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Severe Thunderstorms Leave Downed Power Lines, Trees In Their Wake

Lightning storm in South Norwalk, Conn.

The image was taken by viewers Dave Levinsky in South Norwalk, Conn., on June 9, 2011.

NEW YORK (CBSNewYork) – Severe thunderstorms were accompanied by numerous jarring bolts of lightning Thursday night, forcing the cancellation of a planned Black Eyed Peas concert in Central Park, downing trees and power lines.

Friday morning, it was all about the cleanup.

Connecticut Light & Power said more than 85,000 customers have had their power restored. Nonetheless, some 62,000 customers remained without power early Friday.

A spokesman said restoration of power is “going to be a rebuild rather than a repair effort in some areas” due to downed power poles.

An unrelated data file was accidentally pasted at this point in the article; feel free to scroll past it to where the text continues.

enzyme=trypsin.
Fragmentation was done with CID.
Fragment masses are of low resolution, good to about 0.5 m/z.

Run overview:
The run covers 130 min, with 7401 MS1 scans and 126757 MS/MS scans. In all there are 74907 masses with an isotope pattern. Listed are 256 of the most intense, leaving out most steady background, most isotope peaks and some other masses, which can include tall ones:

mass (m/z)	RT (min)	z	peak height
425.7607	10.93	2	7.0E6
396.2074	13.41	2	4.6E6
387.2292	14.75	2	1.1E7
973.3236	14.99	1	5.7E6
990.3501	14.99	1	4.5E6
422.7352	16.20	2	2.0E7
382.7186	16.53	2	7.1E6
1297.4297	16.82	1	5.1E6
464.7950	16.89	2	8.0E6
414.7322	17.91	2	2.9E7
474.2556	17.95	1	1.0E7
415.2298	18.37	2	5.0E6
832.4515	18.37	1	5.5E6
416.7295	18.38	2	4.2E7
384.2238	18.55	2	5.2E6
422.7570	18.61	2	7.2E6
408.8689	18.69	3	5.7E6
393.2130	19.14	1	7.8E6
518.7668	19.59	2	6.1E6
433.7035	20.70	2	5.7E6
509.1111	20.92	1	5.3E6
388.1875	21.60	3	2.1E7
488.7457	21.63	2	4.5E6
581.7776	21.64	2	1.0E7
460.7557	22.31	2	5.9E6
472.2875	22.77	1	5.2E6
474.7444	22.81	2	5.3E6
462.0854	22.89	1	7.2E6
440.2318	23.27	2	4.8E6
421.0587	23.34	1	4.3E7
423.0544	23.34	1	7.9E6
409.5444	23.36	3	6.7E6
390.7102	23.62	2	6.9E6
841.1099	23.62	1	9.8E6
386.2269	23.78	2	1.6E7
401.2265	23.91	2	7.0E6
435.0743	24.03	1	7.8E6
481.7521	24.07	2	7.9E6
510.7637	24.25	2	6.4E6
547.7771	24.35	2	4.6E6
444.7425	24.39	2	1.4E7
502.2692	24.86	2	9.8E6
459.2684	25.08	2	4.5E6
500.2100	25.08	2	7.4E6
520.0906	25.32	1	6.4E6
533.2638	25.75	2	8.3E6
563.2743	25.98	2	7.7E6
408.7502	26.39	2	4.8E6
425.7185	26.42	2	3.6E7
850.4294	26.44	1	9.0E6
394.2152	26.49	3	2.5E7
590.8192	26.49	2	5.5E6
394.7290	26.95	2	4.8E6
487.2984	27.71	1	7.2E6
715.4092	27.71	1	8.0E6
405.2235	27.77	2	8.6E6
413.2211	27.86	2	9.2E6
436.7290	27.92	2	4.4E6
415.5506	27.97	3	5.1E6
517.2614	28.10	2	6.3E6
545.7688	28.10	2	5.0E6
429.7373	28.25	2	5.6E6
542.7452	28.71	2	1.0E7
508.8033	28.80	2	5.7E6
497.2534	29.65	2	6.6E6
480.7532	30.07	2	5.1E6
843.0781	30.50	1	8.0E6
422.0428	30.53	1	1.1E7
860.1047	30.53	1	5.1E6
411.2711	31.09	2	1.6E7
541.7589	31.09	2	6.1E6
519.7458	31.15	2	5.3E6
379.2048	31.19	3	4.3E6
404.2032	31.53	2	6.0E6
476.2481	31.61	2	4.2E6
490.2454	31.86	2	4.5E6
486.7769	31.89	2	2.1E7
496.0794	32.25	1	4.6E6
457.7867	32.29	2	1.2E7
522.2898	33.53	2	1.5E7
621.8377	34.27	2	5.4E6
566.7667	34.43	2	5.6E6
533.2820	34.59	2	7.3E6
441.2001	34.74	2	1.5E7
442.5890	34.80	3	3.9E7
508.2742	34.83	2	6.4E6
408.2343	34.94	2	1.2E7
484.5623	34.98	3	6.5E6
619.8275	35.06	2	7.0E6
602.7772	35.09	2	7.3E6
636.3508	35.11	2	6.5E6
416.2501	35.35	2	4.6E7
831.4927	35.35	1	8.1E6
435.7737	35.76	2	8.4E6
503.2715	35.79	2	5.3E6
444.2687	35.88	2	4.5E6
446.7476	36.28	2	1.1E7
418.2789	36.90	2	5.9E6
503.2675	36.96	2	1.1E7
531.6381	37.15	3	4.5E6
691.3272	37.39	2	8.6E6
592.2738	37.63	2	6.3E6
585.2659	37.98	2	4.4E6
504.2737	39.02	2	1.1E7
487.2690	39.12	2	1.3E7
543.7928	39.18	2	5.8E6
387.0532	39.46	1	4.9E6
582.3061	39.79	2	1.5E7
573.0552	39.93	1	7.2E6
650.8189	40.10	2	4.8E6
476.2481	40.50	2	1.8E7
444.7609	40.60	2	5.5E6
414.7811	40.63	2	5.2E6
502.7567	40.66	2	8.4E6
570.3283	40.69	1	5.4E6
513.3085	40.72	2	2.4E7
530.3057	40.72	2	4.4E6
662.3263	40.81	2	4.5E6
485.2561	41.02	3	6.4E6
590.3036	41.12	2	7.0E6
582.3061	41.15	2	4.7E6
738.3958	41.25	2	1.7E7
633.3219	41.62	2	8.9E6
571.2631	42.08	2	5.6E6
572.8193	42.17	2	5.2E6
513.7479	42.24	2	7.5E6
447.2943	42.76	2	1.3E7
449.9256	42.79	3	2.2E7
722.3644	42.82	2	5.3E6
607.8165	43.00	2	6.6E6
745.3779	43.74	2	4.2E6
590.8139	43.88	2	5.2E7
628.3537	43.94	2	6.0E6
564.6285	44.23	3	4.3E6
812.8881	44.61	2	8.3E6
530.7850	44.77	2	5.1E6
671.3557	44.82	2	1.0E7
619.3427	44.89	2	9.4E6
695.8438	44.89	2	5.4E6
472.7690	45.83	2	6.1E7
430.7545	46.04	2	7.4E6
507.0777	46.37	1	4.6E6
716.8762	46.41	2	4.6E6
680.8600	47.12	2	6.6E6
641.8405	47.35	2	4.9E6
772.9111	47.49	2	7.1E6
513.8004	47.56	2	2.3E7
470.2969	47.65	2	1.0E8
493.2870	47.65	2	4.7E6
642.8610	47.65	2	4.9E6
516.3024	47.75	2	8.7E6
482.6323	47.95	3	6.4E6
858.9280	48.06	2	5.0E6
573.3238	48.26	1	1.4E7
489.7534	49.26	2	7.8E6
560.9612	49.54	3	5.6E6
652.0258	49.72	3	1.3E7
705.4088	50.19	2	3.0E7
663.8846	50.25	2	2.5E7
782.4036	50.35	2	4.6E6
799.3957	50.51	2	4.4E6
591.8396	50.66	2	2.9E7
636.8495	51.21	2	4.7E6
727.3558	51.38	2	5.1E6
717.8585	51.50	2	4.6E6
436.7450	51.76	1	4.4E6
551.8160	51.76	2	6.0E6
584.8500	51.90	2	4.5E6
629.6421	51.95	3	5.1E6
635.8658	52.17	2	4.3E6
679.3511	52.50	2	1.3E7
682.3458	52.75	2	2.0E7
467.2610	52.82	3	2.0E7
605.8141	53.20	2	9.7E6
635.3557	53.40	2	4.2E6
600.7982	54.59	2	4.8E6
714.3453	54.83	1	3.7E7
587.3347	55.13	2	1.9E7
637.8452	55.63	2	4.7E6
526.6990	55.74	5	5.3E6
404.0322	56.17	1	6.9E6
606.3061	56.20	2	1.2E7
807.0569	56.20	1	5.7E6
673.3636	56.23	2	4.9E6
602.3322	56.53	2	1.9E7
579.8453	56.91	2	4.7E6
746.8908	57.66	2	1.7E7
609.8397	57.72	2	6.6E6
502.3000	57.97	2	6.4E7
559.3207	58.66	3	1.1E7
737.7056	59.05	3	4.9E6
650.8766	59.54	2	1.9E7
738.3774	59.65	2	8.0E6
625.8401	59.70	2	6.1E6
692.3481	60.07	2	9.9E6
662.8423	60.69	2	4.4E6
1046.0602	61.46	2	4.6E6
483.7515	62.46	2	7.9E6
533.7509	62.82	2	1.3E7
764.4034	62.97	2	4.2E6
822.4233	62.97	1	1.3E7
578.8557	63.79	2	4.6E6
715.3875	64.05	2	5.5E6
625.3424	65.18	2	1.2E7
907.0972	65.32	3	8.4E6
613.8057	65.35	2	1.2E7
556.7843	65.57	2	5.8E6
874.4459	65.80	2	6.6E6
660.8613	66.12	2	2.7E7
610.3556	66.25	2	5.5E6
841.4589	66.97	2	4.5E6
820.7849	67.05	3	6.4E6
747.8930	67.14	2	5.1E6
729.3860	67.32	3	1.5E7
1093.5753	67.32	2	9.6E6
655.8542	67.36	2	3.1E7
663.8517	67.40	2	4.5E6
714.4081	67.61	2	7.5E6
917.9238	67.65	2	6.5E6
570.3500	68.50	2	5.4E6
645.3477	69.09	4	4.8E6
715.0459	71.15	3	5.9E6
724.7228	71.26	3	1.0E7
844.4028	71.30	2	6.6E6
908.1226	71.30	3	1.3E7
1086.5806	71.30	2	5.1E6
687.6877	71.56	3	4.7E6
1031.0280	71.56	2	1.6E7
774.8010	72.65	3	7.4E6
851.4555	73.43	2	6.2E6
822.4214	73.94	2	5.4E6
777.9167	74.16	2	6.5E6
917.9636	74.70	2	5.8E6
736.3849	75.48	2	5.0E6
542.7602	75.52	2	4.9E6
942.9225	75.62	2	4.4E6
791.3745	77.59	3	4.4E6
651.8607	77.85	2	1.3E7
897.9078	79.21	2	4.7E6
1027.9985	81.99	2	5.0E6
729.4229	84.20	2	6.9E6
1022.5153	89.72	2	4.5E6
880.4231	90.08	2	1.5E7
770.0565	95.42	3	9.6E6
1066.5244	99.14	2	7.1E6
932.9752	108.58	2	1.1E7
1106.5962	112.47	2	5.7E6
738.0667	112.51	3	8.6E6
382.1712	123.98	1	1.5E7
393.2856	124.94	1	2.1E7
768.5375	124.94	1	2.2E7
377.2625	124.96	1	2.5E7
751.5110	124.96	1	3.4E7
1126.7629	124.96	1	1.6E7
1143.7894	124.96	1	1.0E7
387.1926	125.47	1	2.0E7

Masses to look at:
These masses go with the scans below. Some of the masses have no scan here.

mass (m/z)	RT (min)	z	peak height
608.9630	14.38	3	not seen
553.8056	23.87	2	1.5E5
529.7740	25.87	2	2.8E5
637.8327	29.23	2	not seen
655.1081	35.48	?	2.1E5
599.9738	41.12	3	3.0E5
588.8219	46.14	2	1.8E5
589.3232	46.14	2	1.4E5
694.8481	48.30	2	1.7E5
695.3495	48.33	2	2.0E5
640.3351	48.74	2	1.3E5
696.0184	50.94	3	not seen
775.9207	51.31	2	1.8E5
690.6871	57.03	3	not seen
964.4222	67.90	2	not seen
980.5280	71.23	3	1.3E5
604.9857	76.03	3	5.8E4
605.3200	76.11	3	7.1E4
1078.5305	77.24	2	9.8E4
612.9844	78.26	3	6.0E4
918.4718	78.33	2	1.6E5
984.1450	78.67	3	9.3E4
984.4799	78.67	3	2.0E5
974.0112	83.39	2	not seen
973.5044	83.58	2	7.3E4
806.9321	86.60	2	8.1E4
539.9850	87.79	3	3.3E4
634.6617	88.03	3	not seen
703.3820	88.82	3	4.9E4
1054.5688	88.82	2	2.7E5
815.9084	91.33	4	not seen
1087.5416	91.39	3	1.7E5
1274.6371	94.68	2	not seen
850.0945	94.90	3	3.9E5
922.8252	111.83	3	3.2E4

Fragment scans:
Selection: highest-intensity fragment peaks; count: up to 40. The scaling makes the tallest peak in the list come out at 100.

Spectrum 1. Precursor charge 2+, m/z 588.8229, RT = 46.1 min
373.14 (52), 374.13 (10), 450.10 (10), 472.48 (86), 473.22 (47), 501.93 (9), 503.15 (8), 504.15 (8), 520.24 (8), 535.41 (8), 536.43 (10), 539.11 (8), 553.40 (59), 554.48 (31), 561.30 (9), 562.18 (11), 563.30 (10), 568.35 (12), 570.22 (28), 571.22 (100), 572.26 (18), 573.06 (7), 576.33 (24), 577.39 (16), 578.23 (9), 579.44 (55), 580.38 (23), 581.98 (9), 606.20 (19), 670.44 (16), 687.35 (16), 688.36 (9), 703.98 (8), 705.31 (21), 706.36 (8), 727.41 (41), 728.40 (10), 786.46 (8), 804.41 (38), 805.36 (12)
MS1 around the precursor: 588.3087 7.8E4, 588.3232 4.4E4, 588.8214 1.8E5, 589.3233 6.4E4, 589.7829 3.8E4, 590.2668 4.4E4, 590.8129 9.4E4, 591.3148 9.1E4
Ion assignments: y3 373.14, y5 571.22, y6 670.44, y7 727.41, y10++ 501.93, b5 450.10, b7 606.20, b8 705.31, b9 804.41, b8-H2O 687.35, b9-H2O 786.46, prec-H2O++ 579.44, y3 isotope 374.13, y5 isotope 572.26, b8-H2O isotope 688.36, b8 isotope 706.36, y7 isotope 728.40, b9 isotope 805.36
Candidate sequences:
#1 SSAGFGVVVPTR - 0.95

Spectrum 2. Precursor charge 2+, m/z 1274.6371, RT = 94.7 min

WCBS 880’s Paul Murnane reports: Parts Of Connecticut Hit Hard By Storm

Thousands of homes were without power in Dutchess, Putnam and Westchester counties.

“I thought it was the end of the world,” one New York man told WCBS 880’s Sean Adams. “It was terrible. Hail was coming down, the rain was coming down sideways.”

PSEG said some 20,000 customers were without power Friday morning.

Signal problems following the storm complicated the Friday morning commute for Metro North riders along the New Canaan Branch. Delays of up to 30 minutes were reported.

A 37-year-old man was struck by lightning in his front yard in Essex, N.Y.

A transformer blew out in Paterson, N.J., forcing St. Joseph’s Children’s Hospital to use their generators for power.

Fans of the Black Eyed Peas were disappointed when the dangerous lightning storm forced their free concert’s cancellation.

Were you impacted by the severe weather? Are these thunder and lightning storms getting worse over time? Sound off in our comments section.